I’ve been scribbling some notes for a YA story set in Washington, D.C.–not the D.C. of power and political theater but the city I know as a resident. When I say “scribbling” I really mean scribbling, with a pen, in an actual notebook (a “legendary” notebook, of all things). It’s too early to say whether this project will benefit from beginning life as hand-scrawled notes rather than as an orderly word-processing document, but I have some hopes that the jotting will jog loose some ideas. It’s good to have a home for stray phrases and fragments that present themselves. A notebook is also a good place to ask yourself questions, which can feel slightly silly when you’re doing it in a Word doc. I’m not going to become a notebook fetishist but it’s good to have another tool in the writing arsenal. And this one doesn’t require a plug or a battery charge.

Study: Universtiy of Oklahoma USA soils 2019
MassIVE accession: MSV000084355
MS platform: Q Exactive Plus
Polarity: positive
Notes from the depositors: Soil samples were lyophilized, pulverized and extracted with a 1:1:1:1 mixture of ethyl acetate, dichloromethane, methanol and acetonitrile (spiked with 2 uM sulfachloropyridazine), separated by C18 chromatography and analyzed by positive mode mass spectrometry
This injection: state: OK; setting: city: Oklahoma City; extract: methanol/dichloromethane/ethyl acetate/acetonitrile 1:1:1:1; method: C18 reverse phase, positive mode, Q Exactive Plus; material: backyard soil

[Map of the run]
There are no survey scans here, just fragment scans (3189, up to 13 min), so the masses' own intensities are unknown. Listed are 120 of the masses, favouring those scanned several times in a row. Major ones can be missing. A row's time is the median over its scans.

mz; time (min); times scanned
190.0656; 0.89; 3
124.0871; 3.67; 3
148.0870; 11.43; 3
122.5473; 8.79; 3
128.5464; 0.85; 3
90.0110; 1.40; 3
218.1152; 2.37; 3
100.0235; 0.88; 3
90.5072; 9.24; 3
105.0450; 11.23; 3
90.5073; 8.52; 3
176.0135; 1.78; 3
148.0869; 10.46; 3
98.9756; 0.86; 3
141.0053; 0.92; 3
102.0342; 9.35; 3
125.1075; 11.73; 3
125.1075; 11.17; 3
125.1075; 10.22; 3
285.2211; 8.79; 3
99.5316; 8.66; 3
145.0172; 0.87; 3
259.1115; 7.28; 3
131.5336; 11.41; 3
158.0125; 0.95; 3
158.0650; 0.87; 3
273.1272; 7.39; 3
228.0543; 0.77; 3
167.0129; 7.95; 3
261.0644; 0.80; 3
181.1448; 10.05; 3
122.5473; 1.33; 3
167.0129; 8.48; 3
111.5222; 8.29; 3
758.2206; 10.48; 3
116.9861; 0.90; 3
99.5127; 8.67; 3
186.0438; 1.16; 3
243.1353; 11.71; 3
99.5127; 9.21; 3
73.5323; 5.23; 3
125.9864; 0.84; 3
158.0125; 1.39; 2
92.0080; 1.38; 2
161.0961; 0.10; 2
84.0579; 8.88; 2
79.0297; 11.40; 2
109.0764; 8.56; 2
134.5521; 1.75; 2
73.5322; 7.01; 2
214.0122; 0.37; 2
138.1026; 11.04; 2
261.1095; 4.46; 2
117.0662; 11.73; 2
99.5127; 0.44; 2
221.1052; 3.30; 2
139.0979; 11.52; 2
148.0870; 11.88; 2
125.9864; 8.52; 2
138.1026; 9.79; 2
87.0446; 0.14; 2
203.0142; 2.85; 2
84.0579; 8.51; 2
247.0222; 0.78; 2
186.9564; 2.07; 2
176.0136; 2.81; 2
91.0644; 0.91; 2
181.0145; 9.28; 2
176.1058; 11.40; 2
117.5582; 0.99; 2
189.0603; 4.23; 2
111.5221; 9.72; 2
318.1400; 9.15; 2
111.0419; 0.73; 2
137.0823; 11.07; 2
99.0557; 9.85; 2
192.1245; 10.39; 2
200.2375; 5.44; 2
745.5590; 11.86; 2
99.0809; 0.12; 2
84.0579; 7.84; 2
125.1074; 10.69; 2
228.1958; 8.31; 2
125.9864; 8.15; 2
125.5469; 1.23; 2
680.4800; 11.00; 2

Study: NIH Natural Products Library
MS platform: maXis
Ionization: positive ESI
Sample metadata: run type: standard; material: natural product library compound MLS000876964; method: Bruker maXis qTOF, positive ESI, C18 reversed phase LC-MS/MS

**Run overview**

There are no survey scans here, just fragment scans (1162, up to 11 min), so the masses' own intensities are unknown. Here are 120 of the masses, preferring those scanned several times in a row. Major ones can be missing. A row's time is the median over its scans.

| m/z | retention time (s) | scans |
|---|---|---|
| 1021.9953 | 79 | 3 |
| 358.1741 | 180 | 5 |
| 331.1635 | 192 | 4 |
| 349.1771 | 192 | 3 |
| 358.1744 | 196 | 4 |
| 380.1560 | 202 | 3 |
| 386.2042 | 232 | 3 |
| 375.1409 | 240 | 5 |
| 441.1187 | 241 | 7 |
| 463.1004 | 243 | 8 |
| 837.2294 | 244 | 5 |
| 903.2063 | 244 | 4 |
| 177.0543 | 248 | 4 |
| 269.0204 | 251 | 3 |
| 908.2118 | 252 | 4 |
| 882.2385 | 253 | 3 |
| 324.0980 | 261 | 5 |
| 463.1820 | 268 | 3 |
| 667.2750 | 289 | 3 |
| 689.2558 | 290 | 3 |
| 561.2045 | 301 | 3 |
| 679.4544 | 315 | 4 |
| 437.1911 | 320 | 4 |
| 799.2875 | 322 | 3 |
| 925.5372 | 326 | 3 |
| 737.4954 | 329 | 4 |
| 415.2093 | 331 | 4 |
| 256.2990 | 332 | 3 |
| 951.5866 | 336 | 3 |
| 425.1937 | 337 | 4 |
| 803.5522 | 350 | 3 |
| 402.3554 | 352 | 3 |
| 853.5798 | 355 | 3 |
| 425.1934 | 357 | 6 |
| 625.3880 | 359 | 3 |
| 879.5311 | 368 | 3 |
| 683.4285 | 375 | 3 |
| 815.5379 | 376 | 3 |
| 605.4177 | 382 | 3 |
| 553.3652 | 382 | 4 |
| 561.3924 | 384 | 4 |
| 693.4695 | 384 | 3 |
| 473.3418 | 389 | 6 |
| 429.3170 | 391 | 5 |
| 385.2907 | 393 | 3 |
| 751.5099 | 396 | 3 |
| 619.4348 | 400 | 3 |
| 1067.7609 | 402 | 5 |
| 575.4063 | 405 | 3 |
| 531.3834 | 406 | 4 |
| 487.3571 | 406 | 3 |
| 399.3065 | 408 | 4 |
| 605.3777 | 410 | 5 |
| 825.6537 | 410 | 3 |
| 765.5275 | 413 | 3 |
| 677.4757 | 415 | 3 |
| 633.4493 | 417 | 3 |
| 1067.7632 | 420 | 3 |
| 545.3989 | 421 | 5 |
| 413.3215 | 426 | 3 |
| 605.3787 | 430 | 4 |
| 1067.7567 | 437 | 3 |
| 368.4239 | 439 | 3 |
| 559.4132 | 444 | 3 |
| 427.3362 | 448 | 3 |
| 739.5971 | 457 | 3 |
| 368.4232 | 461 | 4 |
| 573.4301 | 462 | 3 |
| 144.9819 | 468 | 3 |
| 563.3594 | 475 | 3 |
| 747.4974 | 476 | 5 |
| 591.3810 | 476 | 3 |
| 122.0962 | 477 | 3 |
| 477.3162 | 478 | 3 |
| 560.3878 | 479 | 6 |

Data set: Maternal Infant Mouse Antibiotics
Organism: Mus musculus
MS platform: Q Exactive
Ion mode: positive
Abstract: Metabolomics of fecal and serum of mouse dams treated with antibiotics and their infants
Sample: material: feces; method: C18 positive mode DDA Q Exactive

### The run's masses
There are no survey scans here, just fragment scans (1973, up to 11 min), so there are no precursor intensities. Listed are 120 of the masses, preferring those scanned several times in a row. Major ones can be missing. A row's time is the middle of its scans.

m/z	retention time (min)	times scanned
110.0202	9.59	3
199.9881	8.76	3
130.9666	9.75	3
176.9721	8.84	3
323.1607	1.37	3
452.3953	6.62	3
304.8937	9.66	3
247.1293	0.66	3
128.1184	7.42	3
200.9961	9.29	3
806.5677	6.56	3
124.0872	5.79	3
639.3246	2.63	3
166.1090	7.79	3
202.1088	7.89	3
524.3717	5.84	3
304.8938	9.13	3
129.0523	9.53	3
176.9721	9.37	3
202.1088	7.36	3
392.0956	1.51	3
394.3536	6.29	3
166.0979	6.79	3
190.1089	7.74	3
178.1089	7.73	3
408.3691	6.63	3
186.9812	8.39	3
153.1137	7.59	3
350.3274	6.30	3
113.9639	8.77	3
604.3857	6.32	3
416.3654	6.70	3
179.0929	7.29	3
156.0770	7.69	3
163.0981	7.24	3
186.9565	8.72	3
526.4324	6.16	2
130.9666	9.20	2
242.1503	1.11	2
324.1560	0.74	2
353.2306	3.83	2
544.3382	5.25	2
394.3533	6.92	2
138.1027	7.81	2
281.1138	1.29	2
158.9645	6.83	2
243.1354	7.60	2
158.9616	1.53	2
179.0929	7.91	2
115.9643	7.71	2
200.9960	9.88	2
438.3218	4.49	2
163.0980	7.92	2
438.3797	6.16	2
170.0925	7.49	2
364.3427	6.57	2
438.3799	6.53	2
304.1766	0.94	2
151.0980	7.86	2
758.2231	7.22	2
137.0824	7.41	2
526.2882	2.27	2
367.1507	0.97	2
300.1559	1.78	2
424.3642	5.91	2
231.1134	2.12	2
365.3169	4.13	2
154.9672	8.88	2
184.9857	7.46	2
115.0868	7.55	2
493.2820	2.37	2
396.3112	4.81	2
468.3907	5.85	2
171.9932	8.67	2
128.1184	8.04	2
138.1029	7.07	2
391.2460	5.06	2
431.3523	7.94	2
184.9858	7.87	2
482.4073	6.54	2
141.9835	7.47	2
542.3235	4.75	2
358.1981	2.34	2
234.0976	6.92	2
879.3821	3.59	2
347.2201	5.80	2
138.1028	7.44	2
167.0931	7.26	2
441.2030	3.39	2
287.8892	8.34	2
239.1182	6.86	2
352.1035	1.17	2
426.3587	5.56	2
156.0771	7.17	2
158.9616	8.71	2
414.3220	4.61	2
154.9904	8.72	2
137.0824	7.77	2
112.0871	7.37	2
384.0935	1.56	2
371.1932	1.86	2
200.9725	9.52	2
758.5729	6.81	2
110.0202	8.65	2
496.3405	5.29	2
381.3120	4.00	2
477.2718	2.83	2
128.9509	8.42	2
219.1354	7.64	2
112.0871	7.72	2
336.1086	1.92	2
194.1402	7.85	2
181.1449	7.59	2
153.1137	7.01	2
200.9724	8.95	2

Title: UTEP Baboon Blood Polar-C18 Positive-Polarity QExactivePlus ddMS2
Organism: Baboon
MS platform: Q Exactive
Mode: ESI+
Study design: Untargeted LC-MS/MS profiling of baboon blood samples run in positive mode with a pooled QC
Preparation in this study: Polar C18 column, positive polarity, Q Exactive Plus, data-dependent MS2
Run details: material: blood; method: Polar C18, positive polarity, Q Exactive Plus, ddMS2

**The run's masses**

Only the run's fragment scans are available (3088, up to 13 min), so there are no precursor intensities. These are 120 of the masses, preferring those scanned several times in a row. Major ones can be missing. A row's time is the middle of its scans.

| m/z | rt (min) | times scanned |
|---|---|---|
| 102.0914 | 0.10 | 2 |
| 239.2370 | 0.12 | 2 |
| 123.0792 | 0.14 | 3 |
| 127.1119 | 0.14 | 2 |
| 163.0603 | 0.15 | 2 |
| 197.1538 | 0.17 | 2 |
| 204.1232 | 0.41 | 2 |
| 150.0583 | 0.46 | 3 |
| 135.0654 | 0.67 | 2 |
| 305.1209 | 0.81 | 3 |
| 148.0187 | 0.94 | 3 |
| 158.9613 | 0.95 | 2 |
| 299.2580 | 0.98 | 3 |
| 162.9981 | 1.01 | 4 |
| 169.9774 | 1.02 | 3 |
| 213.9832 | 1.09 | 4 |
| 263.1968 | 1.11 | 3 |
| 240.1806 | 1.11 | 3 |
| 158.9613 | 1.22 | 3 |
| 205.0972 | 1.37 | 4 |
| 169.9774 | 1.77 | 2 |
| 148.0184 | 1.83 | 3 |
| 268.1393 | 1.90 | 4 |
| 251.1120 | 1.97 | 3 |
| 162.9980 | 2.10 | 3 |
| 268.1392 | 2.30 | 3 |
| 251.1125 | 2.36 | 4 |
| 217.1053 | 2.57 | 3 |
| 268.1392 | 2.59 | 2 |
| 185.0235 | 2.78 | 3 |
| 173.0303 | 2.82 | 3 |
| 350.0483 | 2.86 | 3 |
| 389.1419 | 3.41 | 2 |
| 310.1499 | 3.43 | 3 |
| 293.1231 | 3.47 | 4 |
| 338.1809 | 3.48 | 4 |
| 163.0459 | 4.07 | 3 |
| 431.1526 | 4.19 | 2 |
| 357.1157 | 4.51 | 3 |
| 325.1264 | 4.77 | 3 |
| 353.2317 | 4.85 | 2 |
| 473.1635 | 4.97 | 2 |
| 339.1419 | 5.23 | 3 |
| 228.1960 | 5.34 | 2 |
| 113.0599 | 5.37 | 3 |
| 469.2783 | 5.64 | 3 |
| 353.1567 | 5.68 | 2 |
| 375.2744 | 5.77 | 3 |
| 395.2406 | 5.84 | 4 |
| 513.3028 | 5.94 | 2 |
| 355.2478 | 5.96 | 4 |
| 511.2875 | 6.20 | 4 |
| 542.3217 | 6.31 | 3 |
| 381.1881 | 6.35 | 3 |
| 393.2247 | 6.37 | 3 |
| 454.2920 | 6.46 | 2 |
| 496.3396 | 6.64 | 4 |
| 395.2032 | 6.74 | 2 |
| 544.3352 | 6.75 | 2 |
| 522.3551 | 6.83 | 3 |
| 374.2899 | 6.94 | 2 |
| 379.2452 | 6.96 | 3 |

Thinking about my new story and encouraged by The Magician’s Book (see previous entry), which explores what’s right and wrong with The Chronicles of Narnia, I wrote out a list of things I loved about the adventure stories I read as a kid. Here’s what I have so far:
–absent parents (lost or misplaced, dead, enchanted, negligent). Parental figures tend to get in the way of adventure. Just ask my kids.
–adventure (defined any number of ways but I know it when I read it)
–a true friend
–a worst nightmare (sometimes a person, sometimes an action or situation)
–magic (a lot or a little)
–a secret or a lie
–something to escape from?
–a going and a return
It’s far from a complete list but it’s helping me think through my story. Some of the best stories only have one or two of these elements; some have many. There are no fixed rules except this one: Don’t be boring.